THE TRAXXAS SLASH
view by Evo RC
The Traxxas Slash is a 10 Scale Short Course Truck which comes RTR (Ready-to-Run) two wheel or four wheel drive. It’s a beast that can tear through just about any terrain and do so at high speeds. The Slash was inspired by the Traxxas Off-Road Championship. The Slash gets lots of hype and you can rest assured that it’s all very deserved. It’been around for ages and you can find many aftermarket parts.
First of all, let’s go through all the versions of the Slash. I’m not going to go through the differences between each one but it’s good to note that there are many different ones to choose from.
2WD VS 4WD
Just like full size automobiles, RCs are offered in 2WD or 4WD. Lets get a quick comparison on paper:
In the RC world, when we talk about 2WD and 4WD models, we’re just talking about how many wheels are attached to the drivetrain and spin under acceleration and slow down when braking.
This truck has a fairly basic layout, just like most 2WD models. Mechanically there isn’t a whole lot going on, except in the back end of the model. The electric motor powers the transmission, which turns the differential, and then that diff has driveshafts that power each of the tires in the back.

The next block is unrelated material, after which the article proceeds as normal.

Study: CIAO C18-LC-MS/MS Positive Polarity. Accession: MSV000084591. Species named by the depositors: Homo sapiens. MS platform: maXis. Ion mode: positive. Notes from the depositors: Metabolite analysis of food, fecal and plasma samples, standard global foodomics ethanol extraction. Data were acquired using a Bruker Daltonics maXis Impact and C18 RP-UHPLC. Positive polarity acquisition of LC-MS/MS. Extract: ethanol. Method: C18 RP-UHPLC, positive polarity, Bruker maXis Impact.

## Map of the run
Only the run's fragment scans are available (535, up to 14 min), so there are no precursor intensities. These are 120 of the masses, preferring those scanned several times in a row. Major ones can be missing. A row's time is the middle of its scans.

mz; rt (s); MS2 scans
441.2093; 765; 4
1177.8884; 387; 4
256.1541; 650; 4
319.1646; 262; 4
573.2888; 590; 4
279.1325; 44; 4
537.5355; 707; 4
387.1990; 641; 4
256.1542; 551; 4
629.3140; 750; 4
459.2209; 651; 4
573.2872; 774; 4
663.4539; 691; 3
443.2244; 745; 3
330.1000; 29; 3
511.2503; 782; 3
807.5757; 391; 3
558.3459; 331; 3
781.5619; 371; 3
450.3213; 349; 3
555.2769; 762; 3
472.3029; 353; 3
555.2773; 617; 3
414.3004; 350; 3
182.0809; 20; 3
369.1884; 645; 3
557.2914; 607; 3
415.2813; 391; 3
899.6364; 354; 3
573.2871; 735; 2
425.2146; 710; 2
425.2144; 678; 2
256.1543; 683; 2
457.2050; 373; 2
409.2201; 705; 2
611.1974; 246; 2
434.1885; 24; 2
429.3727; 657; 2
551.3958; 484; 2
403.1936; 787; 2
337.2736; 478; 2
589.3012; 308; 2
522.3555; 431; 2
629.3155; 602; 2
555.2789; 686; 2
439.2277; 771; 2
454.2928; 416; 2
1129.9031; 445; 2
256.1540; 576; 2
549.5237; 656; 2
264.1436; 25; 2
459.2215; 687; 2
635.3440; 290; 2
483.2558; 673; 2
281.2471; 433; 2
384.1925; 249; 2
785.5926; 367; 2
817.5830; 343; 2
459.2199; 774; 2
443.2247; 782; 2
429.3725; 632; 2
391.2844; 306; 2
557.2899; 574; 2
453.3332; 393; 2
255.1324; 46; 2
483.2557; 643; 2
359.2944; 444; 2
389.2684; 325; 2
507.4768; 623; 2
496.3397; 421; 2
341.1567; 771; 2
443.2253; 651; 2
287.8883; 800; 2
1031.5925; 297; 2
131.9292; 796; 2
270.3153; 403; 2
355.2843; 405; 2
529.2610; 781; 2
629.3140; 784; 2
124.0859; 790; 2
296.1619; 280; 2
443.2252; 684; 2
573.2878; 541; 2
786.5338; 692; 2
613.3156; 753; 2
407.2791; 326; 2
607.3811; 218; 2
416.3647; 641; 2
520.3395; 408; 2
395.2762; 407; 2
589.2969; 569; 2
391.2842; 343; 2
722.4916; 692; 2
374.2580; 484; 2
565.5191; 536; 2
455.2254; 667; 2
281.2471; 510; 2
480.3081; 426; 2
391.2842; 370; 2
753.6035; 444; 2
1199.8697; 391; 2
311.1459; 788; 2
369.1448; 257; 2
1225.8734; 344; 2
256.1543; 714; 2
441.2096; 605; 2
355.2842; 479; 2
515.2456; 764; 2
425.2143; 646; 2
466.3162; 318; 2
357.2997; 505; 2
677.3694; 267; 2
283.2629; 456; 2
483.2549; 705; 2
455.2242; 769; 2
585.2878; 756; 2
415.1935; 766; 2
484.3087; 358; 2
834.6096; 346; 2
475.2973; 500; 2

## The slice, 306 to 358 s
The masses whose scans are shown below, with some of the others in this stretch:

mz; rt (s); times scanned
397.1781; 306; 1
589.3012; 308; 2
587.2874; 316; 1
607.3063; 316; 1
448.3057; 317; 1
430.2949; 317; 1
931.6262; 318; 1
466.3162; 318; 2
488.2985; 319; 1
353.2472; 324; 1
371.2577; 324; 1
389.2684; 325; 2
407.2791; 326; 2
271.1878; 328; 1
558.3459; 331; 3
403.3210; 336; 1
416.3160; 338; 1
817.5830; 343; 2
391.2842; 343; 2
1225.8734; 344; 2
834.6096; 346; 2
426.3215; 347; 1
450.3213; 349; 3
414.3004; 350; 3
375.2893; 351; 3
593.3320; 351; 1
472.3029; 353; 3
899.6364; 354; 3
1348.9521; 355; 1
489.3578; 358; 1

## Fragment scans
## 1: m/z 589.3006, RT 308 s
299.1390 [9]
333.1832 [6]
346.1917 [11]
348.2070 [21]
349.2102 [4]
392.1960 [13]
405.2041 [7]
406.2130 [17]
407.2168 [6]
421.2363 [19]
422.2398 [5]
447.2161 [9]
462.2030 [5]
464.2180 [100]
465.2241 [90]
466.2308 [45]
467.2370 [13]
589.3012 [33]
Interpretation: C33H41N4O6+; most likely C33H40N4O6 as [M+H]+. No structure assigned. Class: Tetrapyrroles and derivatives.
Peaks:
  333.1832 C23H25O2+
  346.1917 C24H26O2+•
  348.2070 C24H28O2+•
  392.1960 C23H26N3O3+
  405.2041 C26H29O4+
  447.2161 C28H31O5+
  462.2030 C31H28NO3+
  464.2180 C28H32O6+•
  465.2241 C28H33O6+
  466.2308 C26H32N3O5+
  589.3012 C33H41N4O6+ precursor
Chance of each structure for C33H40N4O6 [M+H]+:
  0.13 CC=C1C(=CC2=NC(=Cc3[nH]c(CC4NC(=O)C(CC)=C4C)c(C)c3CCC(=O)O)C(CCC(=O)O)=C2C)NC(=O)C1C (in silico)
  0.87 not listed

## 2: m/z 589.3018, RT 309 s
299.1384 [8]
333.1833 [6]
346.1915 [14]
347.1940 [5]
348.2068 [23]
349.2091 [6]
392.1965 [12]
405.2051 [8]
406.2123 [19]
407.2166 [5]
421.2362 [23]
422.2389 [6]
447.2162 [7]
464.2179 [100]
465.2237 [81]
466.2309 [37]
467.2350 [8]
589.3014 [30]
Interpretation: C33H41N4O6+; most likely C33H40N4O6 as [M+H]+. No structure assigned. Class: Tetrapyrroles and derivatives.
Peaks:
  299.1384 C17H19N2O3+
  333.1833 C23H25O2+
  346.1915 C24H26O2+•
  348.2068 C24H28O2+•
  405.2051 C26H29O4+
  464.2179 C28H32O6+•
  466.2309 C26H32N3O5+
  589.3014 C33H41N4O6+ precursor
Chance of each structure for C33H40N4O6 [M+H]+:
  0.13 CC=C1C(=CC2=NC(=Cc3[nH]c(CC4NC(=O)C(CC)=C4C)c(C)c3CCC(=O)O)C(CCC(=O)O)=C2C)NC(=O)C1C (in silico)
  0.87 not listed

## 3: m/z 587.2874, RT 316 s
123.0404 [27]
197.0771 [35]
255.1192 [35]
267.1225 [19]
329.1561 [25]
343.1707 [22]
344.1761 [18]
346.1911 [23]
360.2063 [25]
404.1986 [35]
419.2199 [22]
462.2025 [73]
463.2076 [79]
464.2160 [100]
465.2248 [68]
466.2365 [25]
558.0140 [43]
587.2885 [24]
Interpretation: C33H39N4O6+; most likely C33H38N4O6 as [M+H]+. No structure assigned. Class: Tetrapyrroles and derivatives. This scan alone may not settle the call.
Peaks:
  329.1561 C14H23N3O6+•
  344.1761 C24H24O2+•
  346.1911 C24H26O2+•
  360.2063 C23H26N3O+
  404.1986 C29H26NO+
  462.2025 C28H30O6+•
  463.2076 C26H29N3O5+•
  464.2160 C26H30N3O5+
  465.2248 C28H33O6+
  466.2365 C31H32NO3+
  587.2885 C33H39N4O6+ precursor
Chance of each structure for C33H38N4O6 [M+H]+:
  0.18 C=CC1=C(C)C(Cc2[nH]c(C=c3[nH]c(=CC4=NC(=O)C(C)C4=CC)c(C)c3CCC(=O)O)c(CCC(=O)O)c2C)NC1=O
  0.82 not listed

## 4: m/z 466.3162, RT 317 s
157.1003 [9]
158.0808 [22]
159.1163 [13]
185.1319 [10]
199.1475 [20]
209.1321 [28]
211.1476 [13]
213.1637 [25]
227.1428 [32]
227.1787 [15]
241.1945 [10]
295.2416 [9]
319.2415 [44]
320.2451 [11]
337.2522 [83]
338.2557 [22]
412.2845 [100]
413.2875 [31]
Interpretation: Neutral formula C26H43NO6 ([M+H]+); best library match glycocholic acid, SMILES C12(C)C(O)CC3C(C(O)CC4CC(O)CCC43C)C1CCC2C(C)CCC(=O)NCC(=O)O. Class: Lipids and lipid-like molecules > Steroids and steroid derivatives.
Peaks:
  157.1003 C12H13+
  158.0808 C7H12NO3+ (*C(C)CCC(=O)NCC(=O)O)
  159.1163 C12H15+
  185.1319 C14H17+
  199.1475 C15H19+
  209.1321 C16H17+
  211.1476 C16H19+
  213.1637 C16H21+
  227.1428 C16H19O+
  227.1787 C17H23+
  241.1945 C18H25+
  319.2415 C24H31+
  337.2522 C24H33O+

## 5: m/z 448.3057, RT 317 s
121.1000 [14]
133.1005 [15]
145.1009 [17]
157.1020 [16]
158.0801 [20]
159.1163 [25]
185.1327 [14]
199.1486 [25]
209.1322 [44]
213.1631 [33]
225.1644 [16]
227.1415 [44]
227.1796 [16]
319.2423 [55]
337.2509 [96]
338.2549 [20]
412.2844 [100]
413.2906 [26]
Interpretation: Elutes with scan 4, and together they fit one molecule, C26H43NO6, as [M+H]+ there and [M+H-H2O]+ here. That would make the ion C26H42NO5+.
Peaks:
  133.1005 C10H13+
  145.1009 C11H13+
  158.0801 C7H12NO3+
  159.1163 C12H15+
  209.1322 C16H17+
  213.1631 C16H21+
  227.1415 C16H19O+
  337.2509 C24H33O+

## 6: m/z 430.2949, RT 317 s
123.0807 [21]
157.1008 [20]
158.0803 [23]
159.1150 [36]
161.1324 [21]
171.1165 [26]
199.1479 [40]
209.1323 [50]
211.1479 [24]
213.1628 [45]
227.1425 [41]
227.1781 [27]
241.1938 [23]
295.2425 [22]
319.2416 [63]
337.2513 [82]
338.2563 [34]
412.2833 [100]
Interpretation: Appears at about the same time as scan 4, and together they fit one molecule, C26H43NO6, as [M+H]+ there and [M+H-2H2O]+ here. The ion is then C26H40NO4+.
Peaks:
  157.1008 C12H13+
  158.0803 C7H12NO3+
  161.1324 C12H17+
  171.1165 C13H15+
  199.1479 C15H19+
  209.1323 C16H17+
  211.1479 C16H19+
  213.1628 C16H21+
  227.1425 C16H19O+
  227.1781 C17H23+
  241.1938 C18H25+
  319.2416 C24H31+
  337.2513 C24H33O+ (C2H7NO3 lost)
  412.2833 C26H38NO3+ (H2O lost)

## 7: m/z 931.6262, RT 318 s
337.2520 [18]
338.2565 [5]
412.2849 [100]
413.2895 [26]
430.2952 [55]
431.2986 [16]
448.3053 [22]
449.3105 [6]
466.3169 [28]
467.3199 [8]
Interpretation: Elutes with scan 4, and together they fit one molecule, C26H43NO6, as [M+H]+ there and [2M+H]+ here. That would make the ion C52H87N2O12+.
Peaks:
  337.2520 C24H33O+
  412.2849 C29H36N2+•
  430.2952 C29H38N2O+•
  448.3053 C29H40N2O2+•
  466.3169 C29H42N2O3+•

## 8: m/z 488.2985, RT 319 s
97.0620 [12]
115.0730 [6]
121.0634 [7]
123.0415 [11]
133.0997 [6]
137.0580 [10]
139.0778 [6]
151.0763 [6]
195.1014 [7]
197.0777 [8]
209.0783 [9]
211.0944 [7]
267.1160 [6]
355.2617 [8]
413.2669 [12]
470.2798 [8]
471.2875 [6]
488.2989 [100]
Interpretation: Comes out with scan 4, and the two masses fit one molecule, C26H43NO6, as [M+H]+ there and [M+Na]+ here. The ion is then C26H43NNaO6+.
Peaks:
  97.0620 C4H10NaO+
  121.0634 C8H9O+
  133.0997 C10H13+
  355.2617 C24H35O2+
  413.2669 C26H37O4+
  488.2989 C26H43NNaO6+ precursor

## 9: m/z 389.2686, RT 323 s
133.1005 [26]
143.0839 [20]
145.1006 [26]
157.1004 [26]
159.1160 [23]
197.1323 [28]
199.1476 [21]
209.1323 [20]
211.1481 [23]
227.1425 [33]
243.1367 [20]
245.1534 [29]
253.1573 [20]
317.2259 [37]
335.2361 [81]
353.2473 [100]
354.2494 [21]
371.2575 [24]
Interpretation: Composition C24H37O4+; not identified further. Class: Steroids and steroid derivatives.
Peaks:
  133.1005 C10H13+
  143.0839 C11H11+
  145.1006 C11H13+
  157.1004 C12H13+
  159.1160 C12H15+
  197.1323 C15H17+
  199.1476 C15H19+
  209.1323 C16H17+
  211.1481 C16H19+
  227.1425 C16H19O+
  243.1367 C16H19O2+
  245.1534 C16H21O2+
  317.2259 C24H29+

This layout is a little bit more complex than the two-wheel drive. Essentially there is a motor that powers a center driveshaft. This driveshaft distributes a single power source to two ends of the model. In the rear-end, we have a differential, and that diff is connected to the driveshafts that power the axles. If we follow the center driveshaft up to the front, this is a four-ball, four-wheel drive truck with a second differential. And, this kit has another set of driveshafts that power the front tires.
So which whould I go for?
The 2WD model is rear-wheel driven, and that means the rear tires are pushing. With the 4WD model, not only are those rear tires pushing, but the front tires are always pulling. When you have a push-pull situation, the system generates a lot of traction. This system wants to be in motion continually. Therefore, the 4WD model will produce more traction and excel, rather than getting stuck in really loose, loamy situations, such as sand and mud, or rough terrain where there are obstacles.